The Safest (and Most Dangerous) Places to Shop Online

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Source: http://www.flickr.com/photos/roadsidepictures/

Source: http://www.flickr.com/photos/roadsidepictures/

After the Target (NYSE:TGT) data breach, approximately one-third of the U.S. population is now aware that their financial information isn’t as secure as they had previously thought. Some consumers have switched from a debit card to a credit card as a result of this event. This is a wise decision, since fraudulent charges on a debit card can cost you up to $500 — and that’s only if you catch the fraudulent charge within a reasonable time frame.

This time frame will depend on your financial institution. Fortunately, if your account was recently compromised due to the Target data breach and you notice fraudulent charges, Target will cover it. That’s good news for you, and bad news for Target. More on this soon. If you use a credit card at any retailer, then the maximum cost to you will be $50. This is a lot more comforting than $500. For this reason, more people are now using credit cards, and others are using cash. Of course, some consumers have moved their shopping online. Shopping online might make you feel safer, but that should only be the case if you’re shopping at the safest online locations.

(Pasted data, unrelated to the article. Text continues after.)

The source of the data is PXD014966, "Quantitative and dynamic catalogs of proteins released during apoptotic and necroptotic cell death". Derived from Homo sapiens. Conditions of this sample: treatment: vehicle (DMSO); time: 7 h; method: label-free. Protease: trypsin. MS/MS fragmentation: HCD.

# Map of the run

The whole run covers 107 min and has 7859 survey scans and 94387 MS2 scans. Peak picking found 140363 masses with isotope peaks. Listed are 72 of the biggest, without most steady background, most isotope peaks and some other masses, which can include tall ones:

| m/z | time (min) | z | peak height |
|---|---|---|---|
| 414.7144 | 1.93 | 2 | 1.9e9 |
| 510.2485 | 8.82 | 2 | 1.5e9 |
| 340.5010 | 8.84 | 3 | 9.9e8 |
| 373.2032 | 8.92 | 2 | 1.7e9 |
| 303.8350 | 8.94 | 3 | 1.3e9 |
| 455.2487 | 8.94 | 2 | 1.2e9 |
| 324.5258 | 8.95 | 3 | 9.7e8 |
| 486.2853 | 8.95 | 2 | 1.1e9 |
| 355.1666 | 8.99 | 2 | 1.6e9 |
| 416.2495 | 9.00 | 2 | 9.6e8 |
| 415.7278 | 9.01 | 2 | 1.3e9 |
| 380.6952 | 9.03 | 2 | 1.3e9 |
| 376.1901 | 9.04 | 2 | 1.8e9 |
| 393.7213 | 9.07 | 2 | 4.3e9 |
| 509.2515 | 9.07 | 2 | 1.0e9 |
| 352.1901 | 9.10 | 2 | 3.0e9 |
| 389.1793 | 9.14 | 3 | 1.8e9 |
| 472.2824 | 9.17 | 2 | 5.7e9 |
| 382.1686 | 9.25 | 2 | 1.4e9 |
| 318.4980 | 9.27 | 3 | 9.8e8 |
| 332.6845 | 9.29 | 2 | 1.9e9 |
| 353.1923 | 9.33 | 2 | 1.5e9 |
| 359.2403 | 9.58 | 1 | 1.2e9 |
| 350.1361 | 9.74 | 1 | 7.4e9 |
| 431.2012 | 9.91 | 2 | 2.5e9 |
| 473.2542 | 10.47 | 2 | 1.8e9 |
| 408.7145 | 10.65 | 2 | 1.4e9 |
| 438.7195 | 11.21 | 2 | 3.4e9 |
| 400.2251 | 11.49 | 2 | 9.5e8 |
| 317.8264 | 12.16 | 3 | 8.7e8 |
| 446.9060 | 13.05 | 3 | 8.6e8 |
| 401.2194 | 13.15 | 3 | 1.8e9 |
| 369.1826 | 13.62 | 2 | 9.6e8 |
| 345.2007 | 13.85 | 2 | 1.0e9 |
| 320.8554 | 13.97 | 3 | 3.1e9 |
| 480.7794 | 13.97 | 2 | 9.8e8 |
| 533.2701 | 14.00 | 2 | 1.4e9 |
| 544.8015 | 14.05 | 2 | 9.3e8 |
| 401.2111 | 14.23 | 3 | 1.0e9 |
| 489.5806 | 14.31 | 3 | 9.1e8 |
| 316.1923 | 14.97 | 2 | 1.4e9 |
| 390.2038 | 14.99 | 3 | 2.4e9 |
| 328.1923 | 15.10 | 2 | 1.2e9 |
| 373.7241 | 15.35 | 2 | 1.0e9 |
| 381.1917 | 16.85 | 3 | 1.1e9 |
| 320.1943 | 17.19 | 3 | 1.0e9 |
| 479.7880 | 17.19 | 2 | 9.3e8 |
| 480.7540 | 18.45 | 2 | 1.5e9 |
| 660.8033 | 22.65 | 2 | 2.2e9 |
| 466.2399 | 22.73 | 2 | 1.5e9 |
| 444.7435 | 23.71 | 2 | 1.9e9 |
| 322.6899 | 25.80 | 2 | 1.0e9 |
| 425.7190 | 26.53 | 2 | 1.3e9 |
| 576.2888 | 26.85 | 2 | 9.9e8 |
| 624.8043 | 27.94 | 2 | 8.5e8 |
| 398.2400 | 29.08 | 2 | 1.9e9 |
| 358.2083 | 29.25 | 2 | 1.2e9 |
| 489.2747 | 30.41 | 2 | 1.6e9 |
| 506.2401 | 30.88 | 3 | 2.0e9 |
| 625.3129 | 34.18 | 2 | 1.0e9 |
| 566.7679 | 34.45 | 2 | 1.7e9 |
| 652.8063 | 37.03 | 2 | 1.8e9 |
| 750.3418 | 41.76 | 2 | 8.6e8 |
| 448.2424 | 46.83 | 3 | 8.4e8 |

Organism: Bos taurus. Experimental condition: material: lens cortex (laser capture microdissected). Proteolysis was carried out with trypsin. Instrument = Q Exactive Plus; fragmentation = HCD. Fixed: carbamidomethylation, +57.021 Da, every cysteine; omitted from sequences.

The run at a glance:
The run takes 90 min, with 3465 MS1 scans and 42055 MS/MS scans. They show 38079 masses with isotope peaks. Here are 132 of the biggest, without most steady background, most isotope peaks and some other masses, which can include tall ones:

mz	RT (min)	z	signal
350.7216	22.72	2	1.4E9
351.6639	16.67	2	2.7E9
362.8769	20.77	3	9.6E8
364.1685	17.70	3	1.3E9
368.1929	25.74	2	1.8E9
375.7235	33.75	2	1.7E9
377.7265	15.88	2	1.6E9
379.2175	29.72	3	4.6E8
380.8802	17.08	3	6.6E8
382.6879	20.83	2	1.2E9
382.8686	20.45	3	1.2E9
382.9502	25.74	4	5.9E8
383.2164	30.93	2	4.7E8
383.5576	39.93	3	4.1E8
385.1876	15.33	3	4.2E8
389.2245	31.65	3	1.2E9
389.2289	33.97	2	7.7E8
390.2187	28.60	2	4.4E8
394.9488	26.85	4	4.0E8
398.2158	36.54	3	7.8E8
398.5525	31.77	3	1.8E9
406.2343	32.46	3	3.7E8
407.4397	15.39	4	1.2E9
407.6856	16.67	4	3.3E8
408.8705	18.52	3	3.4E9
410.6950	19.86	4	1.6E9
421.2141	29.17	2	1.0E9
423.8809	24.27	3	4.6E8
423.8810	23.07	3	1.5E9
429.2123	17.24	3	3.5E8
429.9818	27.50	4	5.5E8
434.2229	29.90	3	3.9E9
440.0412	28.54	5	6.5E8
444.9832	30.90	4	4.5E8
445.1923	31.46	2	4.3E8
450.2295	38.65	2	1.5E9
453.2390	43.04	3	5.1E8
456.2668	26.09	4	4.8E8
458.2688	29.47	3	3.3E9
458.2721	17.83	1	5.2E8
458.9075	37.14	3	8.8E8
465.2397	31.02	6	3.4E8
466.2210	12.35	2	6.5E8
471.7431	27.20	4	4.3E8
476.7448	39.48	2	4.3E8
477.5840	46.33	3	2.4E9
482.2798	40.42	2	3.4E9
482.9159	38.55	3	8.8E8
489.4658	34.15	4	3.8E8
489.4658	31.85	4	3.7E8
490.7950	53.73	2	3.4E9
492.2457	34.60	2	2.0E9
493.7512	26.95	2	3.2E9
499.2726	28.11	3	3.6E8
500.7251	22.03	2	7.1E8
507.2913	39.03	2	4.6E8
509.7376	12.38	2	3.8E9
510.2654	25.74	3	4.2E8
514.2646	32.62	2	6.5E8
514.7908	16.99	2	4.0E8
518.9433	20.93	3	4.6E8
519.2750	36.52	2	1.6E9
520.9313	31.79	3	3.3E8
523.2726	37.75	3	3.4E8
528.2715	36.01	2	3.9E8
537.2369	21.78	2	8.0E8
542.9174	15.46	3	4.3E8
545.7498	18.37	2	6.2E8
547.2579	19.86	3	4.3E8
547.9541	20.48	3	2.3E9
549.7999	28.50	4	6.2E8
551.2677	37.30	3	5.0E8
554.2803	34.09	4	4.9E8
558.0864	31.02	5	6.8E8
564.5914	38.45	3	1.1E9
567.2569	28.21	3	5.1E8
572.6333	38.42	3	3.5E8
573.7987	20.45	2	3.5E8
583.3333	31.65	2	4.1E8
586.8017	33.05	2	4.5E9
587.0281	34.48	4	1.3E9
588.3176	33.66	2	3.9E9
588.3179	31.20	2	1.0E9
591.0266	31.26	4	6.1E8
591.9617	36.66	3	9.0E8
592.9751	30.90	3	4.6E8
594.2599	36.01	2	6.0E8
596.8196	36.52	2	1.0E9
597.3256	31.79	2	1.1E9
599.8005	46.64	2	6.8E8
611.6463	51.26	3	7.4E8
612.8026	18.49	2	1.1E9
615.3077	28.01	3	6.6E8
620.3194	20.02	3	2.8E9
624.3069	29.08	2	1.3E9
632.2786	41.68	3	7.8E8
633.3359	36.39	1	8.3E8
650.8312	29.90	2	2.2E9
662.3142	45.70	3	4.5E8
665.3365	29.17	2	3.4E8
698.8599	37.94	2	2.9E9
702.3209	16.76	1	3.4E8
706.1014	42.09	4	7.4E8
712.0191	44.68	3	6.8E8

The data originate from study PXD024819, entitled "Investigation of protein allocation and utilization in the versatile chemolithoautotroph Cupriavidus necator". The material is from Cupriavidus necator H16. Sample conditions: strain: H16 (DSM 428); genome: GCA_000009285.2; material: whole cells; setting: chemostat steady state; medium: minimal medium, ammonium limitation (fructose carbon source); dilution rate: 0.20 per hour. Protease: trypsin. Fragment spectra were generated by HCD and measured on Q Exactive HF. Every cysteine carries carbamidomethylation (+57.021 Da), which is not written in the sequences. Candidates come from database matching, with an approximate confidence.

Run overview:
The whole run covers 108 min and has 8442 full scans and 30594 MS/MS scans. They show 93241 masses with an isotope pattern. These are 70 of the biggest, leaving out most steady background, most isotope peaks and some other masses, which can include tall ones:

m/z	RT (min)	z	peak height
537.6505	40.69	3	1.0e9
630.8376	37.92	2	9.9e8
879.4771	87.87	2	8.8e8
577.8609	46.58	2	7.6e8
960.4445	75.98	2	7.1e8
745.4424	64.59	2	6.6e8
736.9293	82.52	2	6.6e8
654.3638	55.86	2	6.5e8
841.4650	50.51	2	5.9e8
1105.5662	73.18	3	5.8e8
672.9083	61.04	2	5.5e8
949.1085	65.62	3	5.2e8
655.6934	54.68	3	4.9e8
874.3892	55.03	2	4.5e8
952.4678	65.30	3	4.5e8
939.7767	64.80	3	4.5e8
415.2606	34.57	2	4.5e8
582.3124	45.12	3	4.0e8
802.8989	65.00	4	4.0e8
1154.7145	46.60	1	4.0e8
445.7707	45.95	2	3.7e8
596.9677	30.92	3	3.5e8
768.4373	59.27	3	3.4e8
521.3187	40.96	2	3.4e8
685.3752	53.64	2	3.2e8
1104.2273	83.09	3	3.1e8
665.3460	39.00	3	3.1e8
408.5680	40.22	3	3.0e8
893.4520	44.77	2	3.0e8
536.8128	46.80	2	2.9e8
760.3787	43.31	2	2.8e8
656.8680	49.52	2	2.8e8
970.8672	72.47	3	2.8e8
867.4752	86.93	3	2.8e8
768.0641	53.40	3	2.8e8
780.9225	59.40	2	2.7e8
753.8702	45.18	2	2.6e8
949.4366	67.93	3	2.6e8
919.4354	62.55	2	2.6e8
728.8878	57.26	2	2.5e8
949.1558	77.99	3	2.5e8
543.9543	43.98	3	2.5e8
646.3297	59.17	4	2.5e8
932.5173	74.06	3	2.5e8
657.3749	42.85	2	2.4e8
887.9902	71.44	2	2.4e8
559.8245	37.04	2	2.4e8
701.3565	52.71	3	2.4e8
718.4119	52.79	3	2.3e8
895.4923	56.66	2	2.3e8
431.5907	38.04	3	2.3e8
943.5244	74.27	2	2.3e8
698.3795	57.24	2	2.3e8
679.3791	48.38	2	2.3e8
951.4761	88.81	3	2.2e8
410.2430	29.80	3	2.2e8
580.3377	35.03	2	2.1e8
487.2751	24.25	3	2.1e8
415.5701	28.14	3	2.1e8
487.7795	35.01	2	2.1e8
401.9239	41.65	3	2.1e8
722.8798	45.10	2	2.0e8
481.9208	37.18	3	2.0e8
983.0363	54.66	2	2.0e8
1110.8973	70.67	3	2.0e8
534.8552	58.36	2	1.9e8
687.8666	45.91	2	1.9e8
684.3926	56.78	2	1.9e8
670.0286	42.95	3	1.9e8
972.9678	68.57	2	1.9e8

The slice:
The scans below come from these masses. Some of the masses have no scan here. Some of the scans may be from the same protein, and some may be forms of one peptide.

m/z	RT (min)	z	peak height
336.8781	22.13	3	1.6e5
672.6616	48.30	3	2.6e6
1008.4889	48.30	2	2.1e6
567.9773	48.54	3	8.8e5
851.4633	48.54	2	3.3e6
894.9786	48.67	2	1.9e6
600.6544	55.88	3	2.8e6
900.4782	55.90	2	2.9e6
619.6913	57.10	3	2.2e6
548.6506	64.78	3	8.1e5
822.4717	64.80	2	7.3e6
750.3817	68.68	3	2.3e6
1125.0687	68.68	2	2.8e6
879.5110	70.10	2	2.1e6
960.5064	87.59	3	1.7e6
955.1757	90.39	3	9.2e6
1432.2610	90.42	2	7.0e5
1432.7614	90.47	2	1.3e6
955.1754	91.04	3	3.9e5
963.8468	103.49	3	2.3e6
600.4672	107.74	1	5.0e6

Five Safest Places to Shop Online

According to Dashline — a password solution provider — when you shop at the following online retailers, you should feel at ease about your online transactions: Apple (NASDAQ:AAPL), Newegg (online retailer of computer hardware and software), Microsoft (NASDAQ:MSFT), Chegg (specializes in online textbook rentals, homework help, and scholarships), and Target. Apple and Microsoft shouldn’t surprise you. Technological giants such as these are going to be savvier than most online retailers when it comes to online fraud protection. Target might surprise you given recent events, but Target can hardly afford another data breach.

Following Target’s data breach, it now expects Q4 domestic same-store sales to decline 2.5 percent after a previous expectation of flat. Target is also taking a hit on the chin with rising costs, investing $5 million in cyber security, having to contend with lawsuits, and paying for more employees due to rising call volume. Ironically, Target might be one of the safest places to shop right now. However, it’s still going to take the company time to rebuild trust with its customers.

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